Low readability of IC documents hinders understanding of participants with limited literacy

Poor readability of IC documents is another reason attributing to limited understanding. According to the Survey of Adult Skills run by the Organisation for Economic Co-operation and Development (OECD),13 just half of the population of OECD member states (51.2%) showed a higher proficiency in literacy allowing to understand multipage texts with high information density, whereas 15.5% had such limited reading skills that they were only able to capture isolated information in relatively short texts. The readability of IC documents is usually low as several studies using the Flesch-Kincaid scale indicate, thus, a high grade level is required to understand the assessed documents.8 14 Reinert et al9 classified eight of the nine IC documents examined as difficult or fairly difficult to read (eg, Flesh Reading Ease below 30); hence, only high school graduates or even university graduates will be able to understand the given information. Consequently, the complex language typically used in IC documents may prevent up to half of the population in OECD member states to access relevant information on their trial participation.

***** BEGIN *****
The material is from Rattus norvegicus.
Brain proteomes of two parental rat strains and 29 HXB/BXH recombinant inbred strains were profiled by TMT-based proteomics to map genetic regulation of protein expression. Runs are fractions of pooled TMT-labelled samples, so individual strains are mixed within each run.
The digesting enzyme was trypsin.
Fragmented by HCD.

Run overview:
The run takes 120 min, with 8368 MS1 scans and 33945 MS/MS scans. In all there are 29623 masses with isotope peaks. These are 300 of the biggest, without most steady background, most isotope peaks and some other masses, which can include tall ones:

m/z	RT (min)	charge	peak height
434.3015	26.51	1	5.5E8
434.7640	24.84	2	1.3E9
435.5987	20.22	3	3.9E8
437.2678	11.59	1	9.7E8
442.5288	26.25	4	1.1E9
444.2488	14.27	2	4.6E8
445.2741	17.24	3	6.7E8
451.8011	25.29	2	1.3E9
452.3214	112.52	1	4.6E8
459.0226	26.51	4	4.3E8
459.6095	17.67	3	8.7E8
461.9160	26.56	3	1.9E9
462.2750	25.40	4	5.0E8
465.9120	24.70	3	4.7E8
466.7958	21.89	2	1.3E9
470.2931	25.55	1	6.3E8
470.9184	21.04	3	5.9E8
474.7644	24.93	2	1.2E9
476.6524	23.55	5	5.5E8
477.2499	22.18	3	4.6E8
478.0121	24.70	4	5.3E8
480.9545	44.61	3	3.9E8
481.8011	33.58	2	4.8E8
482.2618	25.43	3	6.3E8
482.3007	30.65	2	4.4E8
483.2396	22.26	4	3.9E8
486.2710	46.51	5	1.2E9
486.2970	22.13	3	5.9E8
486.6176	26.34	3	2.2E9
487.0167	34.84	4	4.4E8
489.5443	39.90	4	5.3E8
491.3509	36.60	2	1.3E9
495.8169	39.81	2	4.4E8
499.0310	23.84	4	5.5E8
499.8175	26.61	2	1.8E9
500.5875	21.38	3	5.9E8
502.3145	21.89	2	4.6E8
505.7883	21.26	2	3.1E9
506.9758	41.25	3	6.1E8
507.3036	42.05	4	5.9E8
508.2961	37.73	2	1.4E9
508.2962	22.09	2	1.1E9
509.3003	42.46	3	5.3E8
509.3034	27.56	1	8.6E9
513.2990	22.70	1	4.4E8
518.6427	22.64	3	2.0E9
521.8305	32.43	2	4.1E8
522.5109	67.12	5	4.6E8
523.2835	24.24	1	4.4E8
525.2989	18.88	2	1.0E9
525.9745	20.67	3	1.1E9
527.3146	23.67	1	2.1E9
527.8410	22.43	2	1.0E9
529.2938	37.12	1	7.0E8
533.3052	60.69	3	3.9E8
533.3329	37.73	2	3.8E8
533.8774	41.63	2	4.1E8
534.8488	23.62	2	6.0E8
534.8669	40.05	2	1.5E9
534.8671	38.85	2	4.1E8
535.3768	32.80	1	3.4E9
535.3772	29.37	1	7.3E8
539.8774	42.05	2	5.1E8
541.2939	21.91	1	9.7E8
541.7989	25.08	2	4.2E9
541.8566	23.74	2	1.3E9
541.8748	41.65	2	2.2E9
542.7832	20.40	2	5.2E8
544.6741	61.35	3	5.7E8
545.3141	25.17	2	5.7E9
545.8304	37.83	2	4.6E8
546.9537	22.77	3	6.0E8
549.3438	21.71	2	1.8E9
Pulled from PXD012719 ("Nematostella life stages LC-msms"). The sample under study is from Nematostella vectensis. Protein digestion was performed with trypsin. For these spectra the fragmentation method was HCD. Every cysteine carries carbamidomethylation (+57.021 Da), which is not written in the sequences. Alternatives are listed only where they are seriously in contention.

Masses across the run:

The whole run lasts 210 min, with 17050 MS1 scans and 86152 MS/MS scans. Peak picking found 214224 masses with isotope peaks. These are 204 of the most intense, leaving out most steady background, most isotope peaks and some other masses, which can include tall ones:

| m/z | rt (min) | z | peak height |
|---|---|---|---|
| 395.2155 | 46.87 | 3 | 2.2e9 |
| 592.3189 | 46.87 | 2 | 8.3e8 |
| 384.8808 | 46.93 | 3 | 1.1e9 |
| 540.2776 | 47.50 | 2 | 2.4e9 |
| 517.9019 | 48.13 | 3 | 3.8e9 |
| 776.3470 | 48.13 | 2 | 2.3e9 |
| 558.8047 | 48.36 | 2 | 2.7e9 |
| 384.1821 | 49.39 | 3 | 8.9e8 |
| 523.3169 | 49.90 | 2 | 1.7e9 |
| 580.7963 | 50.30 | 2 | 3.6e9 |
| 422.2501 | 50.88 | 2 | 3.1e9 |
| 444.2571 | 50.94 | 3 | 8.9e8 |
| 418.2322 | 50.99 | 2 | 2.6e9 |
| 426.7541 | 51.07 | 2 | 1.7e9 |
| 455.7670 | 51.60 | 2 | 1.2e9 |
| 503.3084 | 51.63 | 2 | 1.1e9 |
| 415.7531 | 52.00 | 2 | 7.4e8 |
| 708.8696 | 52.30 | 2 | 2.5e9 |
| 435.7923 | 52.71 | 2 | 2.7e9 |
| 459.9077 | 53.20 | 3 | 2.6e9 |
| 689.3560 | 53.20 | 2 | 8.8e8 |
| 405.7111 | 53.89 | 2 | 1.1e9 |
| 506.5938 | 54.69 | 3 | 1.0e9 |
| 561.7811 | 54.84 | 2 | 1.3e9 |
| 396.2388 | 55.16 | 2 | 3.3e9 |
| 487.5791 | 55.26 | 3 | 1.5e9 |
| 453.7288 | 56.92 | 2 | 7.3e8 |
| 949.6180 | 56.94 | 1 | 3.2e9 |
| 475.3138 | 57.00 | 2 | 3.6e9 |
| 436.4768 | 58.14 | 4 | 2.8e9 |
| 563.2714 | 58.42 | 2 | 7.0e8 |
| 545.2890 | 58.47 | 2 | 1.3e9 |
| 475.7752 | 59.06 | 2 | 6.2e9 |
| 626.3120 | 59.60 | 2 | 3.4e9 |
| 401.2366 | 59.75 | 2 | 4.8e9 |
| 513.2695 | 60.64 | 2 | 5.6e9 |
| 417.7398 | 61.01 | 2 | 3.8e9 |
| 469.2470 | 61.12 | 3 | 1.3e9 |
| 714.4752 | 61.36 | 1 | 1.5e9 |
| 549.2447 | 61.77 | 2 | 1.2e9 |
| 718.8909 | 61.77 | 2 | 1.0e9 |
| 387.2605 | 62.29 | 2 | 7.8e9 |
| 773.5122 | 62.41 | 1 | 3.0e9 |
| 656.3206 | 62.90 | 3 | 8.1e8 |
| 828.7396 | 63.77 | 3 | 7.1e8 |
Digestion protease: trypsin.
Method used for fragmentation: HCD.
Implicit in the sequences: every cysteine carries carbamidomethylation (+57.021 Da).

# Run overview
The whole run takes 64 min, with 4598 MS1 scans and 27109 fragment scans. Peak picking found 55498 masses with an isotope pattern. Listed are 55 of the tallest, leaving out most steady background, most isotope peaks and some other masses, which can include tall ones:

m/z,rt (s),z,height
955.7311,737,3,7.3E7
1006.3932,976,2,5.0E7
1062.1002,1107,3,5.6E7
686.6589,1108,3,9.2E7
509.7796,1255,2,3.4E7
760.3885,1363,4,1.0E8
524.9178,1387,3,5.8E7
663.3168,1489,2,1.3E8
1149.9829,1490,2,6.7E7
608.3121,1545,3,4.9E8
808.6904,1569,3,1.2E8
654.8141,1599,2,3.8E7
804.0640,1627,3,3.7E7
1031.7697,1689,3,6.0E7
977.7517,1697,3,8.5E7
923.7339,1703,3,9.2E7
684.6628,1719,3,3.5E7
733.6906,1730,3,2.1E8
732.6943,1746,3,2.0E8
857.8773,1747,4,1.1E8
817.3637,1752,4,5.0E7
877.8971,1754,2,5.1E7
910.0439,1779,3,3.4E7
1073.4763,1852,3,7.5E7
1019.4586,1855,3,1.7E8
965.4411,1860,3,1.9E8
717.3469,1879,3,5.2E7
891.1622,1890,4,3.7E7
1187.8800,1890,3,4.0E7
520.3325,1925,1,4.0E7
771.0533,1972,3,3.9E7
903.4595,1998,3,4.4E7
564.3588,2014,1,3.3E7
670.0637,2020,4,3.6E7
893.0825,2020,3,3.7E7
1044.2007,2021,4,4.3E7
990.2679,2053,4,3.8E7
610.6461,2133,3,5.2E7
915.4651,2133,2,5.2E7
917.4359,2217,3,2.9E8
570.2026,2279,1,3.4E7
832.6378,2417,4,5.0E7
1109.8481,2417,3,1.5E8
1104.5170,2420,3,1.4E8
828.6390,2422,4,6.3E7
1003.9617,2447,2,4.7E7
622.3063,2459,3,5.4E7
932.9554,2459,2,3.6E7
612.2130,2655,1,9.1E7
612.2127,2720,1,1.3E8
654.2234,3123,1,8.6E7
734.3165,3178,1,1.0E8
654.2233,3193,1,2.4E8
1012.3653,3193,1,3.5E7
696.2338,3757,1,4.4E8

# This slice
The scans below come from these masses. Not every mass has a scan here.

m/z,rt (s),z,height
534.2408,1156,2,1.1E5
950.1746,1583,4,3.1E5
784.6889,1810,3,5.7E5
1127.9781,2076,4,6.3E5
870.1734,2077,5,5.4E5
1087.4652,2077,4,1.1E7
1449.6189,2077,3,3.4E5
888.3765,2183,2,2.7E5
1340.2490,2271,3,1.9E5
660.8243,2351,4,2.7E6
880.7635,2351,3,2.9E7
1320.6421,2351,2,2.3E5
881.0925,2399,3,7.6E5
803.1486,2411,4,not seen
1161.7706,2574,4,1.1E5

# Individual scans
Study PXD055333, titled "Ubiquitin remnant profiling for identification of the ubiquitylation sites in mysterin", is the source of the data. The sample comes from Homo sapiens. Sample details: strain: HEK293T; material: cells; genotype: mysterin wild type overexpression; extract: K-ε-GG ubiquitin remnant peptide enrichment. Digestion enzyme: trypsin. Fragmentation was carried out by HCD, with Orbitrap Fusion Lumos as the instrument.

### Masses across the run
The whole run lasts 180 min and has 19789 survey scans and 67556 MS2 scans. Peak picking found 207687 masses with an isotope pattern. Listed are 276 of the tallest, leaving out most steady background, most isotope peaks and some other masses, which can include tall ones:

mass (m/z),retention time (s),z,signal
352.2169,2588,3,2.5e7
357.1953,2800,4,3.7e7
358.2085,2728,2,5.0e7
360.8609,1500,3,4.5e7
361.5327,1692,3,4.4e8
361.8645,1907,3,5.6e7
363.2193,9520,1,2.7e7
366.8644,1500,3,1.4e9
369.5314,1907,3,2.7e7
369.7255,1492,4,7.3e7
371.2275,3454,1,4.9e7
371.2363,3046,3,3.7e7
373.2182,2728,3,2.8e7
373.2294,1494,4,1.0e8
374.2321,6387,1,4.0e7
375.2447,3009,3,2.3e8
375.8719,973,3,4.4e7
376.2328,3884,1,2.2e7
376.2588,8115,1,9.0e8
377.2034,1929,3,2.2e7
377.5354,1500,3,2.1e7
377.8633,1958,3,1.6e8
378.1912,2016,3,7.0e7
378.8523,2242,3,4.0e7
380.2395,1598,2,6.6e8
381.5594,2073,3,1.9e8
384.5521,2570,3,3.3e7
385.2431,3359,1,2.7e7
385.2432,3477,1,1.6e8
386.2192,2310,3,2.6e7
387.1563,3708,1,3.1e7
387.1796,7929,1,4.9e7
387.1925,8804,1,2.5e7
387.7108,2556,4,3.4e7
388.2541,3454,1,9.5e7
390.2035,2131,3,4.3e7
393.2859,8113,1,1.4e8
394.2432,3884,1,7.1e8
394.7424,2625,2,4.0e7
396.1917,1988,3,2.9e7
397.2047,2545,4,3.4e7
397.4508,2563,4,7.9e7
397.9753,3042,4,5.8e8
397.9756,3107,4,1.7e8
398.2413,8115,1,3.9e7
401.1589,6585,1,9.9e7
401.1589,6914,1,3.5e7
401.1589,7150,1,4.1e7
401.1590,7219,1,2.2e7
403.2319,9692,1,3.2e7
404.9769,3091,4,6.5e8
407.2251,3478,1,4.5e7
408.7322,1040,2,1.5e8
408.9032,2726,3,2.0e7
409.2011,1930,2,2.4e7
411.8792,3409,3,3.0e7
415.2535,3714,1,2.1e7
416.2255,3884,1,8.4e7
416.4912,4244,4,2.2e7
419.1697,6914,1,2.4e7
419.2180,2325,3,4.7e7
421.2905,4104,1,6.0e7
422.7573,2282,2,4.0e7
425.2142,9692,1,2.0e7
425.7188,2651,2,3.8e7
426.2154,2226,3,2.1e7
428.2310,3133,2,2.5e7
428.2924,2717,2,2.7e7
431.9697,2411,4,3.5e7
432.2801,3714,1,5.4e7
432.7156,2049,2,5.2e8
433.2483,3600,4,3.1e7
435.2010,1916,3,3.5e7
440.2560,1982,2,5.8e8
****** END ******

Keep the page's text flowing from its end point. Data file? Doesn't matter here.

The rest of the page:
The therapeutic misconception is widespread